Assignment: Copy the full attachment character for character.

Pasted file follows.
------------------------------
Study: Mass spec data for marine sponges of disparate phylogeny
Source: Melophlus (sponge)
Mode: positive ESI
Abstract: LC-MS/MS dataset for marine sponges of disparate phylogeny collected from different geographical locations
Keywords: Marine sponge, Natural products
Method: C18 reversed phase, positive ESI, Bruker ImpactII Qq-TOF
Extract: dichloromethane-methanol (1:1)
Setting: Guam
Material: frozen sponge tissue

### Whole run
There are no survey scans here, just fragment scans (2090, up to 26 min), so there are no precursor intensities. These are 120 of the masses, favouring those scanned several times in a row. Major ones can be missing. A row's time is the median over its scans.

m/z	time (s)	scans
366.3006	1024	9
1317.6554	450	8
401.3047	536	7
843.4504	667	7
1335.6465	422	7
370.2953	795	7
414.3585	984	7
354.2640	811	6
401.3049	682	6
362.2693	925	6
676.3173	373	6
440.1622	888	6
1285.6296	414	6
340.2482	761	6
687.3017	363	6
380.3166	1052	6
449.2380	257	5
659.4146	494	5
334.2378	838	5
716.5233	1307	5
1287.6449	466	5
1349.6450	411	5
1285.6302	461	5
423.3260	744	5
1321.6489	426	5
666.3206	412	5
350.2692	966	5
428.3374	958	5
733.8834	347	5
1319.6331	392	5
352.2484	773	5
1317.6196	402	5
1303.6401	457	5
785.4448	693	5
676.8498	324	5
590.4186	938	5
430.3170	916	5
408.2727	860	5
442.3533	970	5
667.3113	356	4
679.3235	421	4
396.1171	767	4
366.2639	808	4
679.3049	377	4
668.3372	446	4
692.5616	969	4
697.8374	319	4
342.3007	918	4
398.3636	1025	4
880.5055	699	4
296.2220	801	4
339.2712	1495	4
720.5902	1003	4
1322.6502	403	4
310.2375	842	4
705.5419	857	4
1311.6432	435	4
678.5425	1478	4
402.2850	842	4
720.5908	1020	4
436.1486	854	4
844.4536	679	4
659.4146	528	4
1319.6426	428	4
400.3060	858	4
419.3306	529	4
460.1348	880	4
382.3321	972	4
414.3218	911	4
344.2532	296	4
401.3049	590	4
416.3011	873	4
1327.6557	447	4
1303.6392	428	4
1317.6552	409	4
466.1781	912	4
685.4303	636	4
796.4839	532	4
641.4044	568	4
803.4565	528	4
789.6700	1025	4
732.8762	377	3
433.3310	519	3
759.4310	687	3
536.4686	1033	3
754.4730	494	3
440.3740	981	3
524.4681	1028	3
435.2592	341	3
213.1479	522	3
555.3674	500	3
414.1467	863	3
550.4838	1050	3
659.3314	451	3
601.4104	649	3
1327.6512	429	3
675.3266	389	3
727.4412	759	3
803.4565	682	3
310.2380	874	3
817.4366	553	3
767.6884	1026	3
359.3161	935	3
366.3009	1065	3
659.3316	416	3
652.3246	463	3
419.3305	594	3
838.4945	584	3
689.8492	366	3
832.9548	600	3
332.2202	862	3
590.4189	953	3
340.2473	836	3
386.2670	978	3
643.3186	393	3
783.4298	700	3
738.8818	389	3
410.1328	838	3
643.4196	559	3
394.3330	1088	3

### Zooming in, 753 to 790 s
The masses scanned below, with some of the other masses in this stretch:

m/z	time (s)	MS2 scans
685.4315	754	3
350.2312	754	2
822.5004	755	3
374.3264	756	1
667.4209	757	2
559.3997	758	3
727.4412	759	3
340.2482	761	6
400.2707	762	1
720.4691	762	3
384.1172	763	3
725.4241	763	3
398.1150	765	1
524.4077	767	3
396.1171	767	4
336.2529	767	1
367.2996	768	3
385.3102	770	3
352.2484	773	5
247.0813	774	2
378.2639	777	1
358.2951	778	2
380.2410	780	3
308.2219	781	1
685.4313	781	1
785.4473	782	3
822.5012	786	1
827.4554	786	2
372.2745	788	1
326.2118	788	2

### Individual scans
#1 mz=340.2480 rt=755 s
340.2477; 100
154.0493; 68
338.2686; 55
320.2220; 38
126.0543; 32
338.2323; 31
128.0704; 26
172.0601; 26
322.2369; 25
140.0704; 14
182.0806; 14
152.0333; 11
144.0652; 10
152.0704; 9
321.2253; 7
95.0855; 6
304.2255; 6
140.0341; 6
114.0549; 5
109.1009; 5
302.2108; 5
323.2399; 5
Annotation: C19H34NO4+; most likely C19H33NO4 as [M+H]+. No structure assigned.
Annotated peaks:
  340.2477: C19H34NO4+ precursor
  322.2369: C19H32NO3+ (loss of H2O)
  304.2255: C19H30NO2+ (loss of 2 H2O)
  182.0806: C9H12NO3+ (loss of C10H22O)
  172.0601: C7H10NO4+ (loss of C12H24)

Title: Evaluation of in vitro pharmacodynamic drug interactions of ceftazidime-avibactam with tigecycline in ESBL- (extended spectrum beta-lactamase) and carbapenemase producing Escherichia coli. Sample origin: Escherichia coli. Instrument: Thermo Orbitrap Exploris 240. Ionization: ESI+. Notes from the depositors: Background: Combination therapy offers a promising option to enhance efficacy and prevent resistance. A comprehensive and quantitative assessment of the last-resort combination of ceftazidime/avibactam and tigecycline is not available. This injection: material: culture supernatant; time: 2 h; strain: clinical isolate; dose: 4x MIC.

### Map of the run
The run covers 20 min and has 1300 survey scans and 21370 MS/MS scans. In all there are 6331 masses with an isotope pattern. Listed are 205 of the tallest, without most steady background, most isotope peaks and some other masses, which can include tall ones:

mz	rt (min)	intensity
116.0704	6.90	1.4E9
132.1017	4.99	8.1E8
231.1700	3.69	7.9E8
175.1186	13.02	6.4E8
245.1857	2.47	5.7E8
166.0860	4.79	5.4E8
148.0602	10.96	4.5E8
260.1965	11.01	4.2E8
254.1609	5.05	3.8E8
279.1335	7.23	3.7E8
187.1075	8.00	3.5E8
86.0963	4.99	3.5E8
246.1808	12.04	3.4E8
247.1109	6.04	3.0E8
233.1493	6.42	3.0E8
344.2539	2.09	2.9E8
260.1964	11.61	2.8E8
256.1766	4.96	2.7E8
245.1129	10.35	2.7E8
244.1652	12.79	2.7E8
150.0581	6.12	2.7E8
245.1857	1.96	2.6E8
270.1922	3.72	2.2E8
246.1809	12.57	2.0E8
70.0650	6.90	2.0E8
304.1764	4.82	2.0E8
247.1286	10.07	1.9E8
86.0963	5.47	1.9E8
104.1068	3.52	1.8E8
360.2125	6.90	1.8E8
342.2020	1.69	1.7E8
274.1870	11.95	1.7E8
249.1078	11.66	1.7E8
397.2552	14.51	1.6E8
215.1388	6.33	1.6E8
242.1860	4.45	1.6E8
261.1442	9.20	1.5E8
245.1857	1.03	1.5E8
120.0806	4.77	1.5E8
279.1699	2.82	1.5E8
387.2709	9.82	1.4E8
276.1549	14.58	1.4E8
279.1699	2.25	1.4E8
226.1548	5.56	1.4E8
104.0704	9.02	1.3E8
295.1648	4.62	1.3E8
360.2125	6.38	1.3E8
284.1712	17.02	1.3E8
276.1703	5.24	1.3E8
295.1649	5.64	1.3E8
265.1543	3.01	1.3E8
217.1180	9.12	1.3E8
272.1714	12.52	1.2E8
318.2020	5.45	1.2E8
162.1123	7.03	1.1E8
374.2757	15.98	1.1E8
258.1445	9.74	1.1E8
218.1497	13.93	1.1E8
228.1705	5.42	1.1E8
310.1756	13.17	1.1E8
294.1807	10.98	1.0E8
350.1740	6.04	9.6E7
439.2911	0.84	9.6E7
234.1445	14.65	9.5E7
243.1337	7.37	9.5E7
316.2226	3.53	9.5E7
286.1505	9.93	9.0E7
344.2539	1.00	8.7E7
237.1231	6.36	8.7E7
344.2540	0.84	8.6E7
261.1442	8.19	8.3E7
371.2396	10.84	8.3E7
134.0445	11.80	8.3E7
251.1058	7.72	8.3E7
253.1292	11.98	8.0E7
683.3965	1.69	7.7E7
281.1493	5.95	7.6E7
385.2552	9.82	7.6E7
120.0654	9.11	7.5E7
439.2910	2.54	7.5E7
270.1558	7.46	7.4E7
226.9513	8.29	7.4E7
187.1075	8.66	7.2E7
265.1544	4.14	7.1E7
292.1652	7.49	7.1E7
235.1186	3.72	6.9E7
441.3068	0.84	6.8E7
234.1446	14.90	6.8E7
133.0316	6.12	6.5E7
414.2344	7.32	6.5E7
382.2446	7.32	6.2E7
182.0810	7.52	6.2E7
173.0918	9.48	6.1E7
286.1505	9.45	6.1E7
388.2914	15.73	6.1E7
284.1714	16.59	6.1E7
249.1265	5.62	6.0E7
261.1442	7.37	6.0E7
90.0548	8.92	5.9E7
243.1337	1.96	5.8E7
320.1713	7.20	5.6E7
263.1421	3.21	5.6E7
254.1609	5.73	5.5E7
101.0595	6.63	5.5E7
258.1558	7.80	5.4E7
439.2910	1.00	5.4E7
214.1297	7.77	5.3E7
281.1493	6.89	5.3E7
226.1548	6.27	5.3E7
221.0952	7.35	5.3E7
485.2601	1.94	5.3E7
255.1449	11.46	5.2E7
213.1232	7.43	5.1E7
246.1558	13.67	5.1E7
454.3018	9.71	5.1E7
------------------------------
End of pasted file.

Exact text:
Study: Mass spec data for marine sponges of disparate phylogeny
Source: Melophlus (sponge)
Mode: positive ESI
Abstract: LC-MS/MS dataset for marine sponges of disparate phylogeny collected from different geographical locations
Keywords: Marine sponge, Natural products
Method: C18 reversed phase, positive ESI, Bruker ImpactII Qq-TOF
Extract: dichloromethane-methanol (1:1)
Setting: Guam
Material: frozen sponge tissue

### Whole run
There are no survey scans here, just fragment scans (2090, up to 26 min), so there are no precursor intensities. These are 120 of the masses, favouring those scanned several times in a row. Major ones can be missing. A row's time is the median over its scans.

m/z	time (s)	scans
366.3006	1024	9
1317.6554	450	8
401.3047	536	7
843.4504	667	7
1335.6465	422	7
370.2953	795	7
414.3585	984	7
354.2640	811	6
401.3049	682	6
362.2693	925	6
676.3173	373	6
440.1622	888	6
1285.6296	414	6
340.2482	761	6
687.3017	363	6
380.3166	1052	6
449.2380	257	5
659.4146	494	5
334.2378	838	5
716.5233	1307	5
1287.6449	466	5
1349.6450	411	5
1285.6302	461	5
423.3260	744	5
1321.6489	426	5
666.3206	412	5
350.2692	966	5
428.3374	958	5
733.8834	347	5
1319.6331	392	5
352.2484	773	5
1317.6196	402	5
1303.6401	457	5
785.4448	693	5
676.8498	324	5
590.4186	938	5
430.3170	916	5
408.2727	860	5
442.3533	970	5
667.3113	356	4
679.3235	421	4
396.1171	767	4
366.2639	808	4
679.3049	377	4
668.3372	446	4
692.5616	969	4
697.8374	319	4
342.3007	918	4
398.3636	1025	4
880.5055	699	4
296.2220	801	4
339.2712	1495	4
720.5902	1003	4
1322.6502	403	4
310.2375	842	4
705.5419	857	4
1311.6432	435	4
678.5425	1478	4
402.2850	842	4
720.5908	1020	4
436.1486	854	4
844.4536	679	4
659.4146	528	4
1319.6426	428	4
400.3060	858	4
419.3306	529	4
460.1348	880	4
382.3321	972	4
414.3218	911	4
344.2532	296	4
401.3049	590	4
416.3011	873	4
1327.6557	447	4
1303.6392	428	4
1317.6552	409	4
466.1781	912	4
685.4303	636	4
796.4839	532	4
641.4044	568	4
803.4565	528	4
789.6700	1025	4
732.8762	377	3
433.3310	519	3
759.4310	687	3
536.4686	1033	3
754.4730	494	3
440.3740	981	3
524.4681	1028	3
435.2592	341	3
213.1479	522	3
555.3674	500	3
414.1467	863	3
550.4838	1050	3
659.3314	451	3
601.4104	649	3
1327.6512	429	3
675.3266	389	3
727.4412	759	3
803.4565	682	3
310.2380	874	3
817.4366	553	3
767.6884	1026	3
359.3161	935	3
366.3009	1065	3
659.3316	416	3
652.3246	463	3
419.3305	594	3
838.4945	584	3
689.8492	366	3
832.9548	600	3
332.2202	862	3
590.4189	953	3
340.2473	836	3
386.2670	978	3
643.3186	393	3
783.4298	700	3
738.8818	389	3
410.1328	838	3
643.4196	559	3
394.3330	1088	3

### Zooming in, 753 to 790 s
The masses scanned below, with some of the other masses in this stretch:

m/z	time (s)	MS2 scans
685.4315	754	3
350.2312	754	2
822.5004	755	3
374.3264	756	1
667.4209	757	2
559.3997	758	3
727.4412	759	3
340.2482	761	6
400.2707	762	1
720.4691	762	3
384.1172	763	3
725.4241	763	3
398.1150	765	1
524.4077	767	3
396.1171	767	4
336.2529	767	1
367.2996	768	3
385.3102	770	3
352.2484	773	5
247.0813	774	2
378.2639	777	1
358.2951	778	2
380.2410	780	3
308.2219	781	1
685.4313	781	1
785.4473	782	3
822.5012	786	1
827.4554	786	2
372.2745	788	1
326.2118	788	2

### Individual scans
#1 mz=340.2480 rt=755 s
340.2477; 100
154.0493; 68
338.2686; 55
320.2220; 38
126.0543; 32
338.2323; 31
128.0704; 26
172.0601; 26
322.2369; 25
140.0704; 14
182.0806; 14
152.0333; 11
144.0652; 10
152.0704; 9
321.2253; 7
95.0855; 6
304.2255; 6
140.0341; 6
114.0549; 5
109.1009; 5
302.2108; 5
323.2399; 5
Annotation: C19H34NO4+; most likely C19H33NO4 as [M+H]+. No structure assigned.
Annotated peaks:
  340.2477: C19H34NO4+ precursor
  322.2369: C19H32NO3+ (loss of H2O)
  304.2255: C19H30NO2+ (loss of 2 H2O)
  182.0806: C9H12NO3+ (loss of C10H22O)
  172.0601: C7H10NO4+ (loss of C12H24)

Title: Evaluation of in vitro pharmacodynamic drug interactions of ceftazidime-avibactam with tigecycline in ESBL- (extended spectrum beta-lactamase) and carbapenemase producing Escherichia coli. Sample origin: Escherichia coli. Instrument: Thermo Orbitrap Exploris 240. Ionization: ESI+. Notes from the depositors: Background: Combination therapy offers a promising option to enhance efficacy and prevent resistance. A comprehensive and quantitative assessment of the last-resort combination of ceftazidime/avibactam and tigecycline is not available. This injection: material: culture supernatant; time: 2 h; strain: clinical isolate; dose: 4x MIC.

### Map of the run
The run covers 20 min and has 1300 survey scans and 21370 MS/MS scans. In all there are 6331 masses with an isotope pattern. Listed are 205 of the tallest, without most steady background, most isotope peaks and some other masses, which can include tall ones:

mz	rt (min)	intensity
116.0704	6.90	1.4E9
132.1017	4.99	8.1E8
231.1700	3.69	7.9E8
175.1186	13.02	6.4E8
245.1857	2.47	5.7E8
166.0860	4.79	5.4E8
148.0602	10.96	4.5E8
260.1965	11.01	4.2E8
254.1609	5.05	3.8E8
279.1335	7.23	3.7E8
187.1075	8.00	3.5E8
86.0963	4.99	3.5E8
246.1808	12.04	3.4E8
247.1109	6.04	3.0E8
233.1493	6.42	3.0E8
344.2539	2.09	2.9E8
260.1964	11.61	2.8E8
256.1766	4.96	2.7E8
245.1129	10.35	2.7E8
244.1652	12.79	2.7E8
150.0581	6.12	2.7E8
245.1857	1.96	2.6E8
270.1922	3.72	2.2E8
246.1809	12.57	2.0E8
70.0650	6.90	2.0E8
304.1764	4.82	2.0E8
247.1286	10.07	1.9E8
86.0963	5.47	1.9E8
104.1068	3.52	1.8E8
360.2125	6.90	1.8E8
342.2020	1.69	1.7E8
274.1870	11.95	1.7E8
249.1078	11.66	1.7E8
397.2552	14.51	1.6E8
215.1388	6.33	1.6E8
242.1860	4.45	1.6E8
261.1442	9.20	1.5E8
245.1857	1.03	1.5E8
120.0806	4.77	1.5E8
279.1699	2.82	1.5E8
387.2709	9.82	1.4E8
276.1549	14.58	1.4E8
279.1699	2.25	1.4E8
226.1548	5.56	1.4E8
104.0704	9.02	1.3E8
295.1648	4.62	1.3E8
360.2125	6.38	1.3E8
284.1712	17.02	1.3E8
276.1703	5.24	1.3E8
295.1649	5.64	1.3E8
265.1543	3.01	1.3E8
217.1180	9.12	1.3E8
272.1714	12.52	1.2E8
318.2020	5.45	1.2E8
162.1123	7.03	1.1E8
374.2757	15.98	1.1E8
258.1445	9.74	1.1E8
218.1497	13.93	1.1E8
228.1705	5.42	1.1E8
310.1756	13.17	1.1E8
294.1807	10.98	1.0E8
350.1740	6.04	9.6E7
439.2911	0.84	9.6E7
234.1445	14.65	9.5E7
243.1337	7.37	9.5E7
316.2226	3.53	9.5E7
286.1505	9.93	9.0E7
344.2539	1.00	8.7E7
237.1231	6.36	8.7E7
344.2540	0.84	8.6E7
261.1442	8.19	8.3E7
371.2396	10.84	8.3E7
134.0445	11.80	8.3E7
251.1058	7.72	8.3E7
253.1292	11.98	8.0E7
683.3965	1.69	7.7E7
281.1493	5.95	7.6E7
385.2552	9.82	7.6E7
120.0654	9.11	7.5E7
439.2910	2.54	7.5E7
270.1558	7.46	7.4E7
226.9513	8.29	7.4E7
187.1075	8.66	7.2E7
265.1544	4.14	7.1E7
292.1652	7.49	7.1E7
235.1186	3.72	6.9E7
441.3068	0.84	6.8E7
234.1446	14.90	6.8E7
133.0316	6.12	6.5E7
414.2344	7.32	6.5E7
382.2446	7.32	6.2E7
182.0810	7.52	6.2E7
173.0918	9.48	6.1E7
286.1505	9.45	6.1E7
388.2914	15.73	6.1E7
284.1714	16.59	6.1E7
249.1265	5.62	6.0E7
261.1442	7.37	6.0E7
90.0548	8.92	5.9E7
243.1337	1.96	5.8E7
320.1713	7.20	5.6E7
263.1421	3.21	5.6E7
254.1609	5.73	5.5E7
101.0595	6.63	5.5E7
258.1558	7.80	5.4E7
439.2910	1.00	5.4E7
214.1297	7.77	5.3E7
281.1493	6.89	5.3E7
226.1548	6.27	5.3E7
221.0952	7.35	5.3E7
485.2601	1.94	5.3E7
255.1449	11.46	5.2E7
213.1232	7.43	5.1E7
246.1558	13.67	5.1E7
454.3018	9.71	5.1E7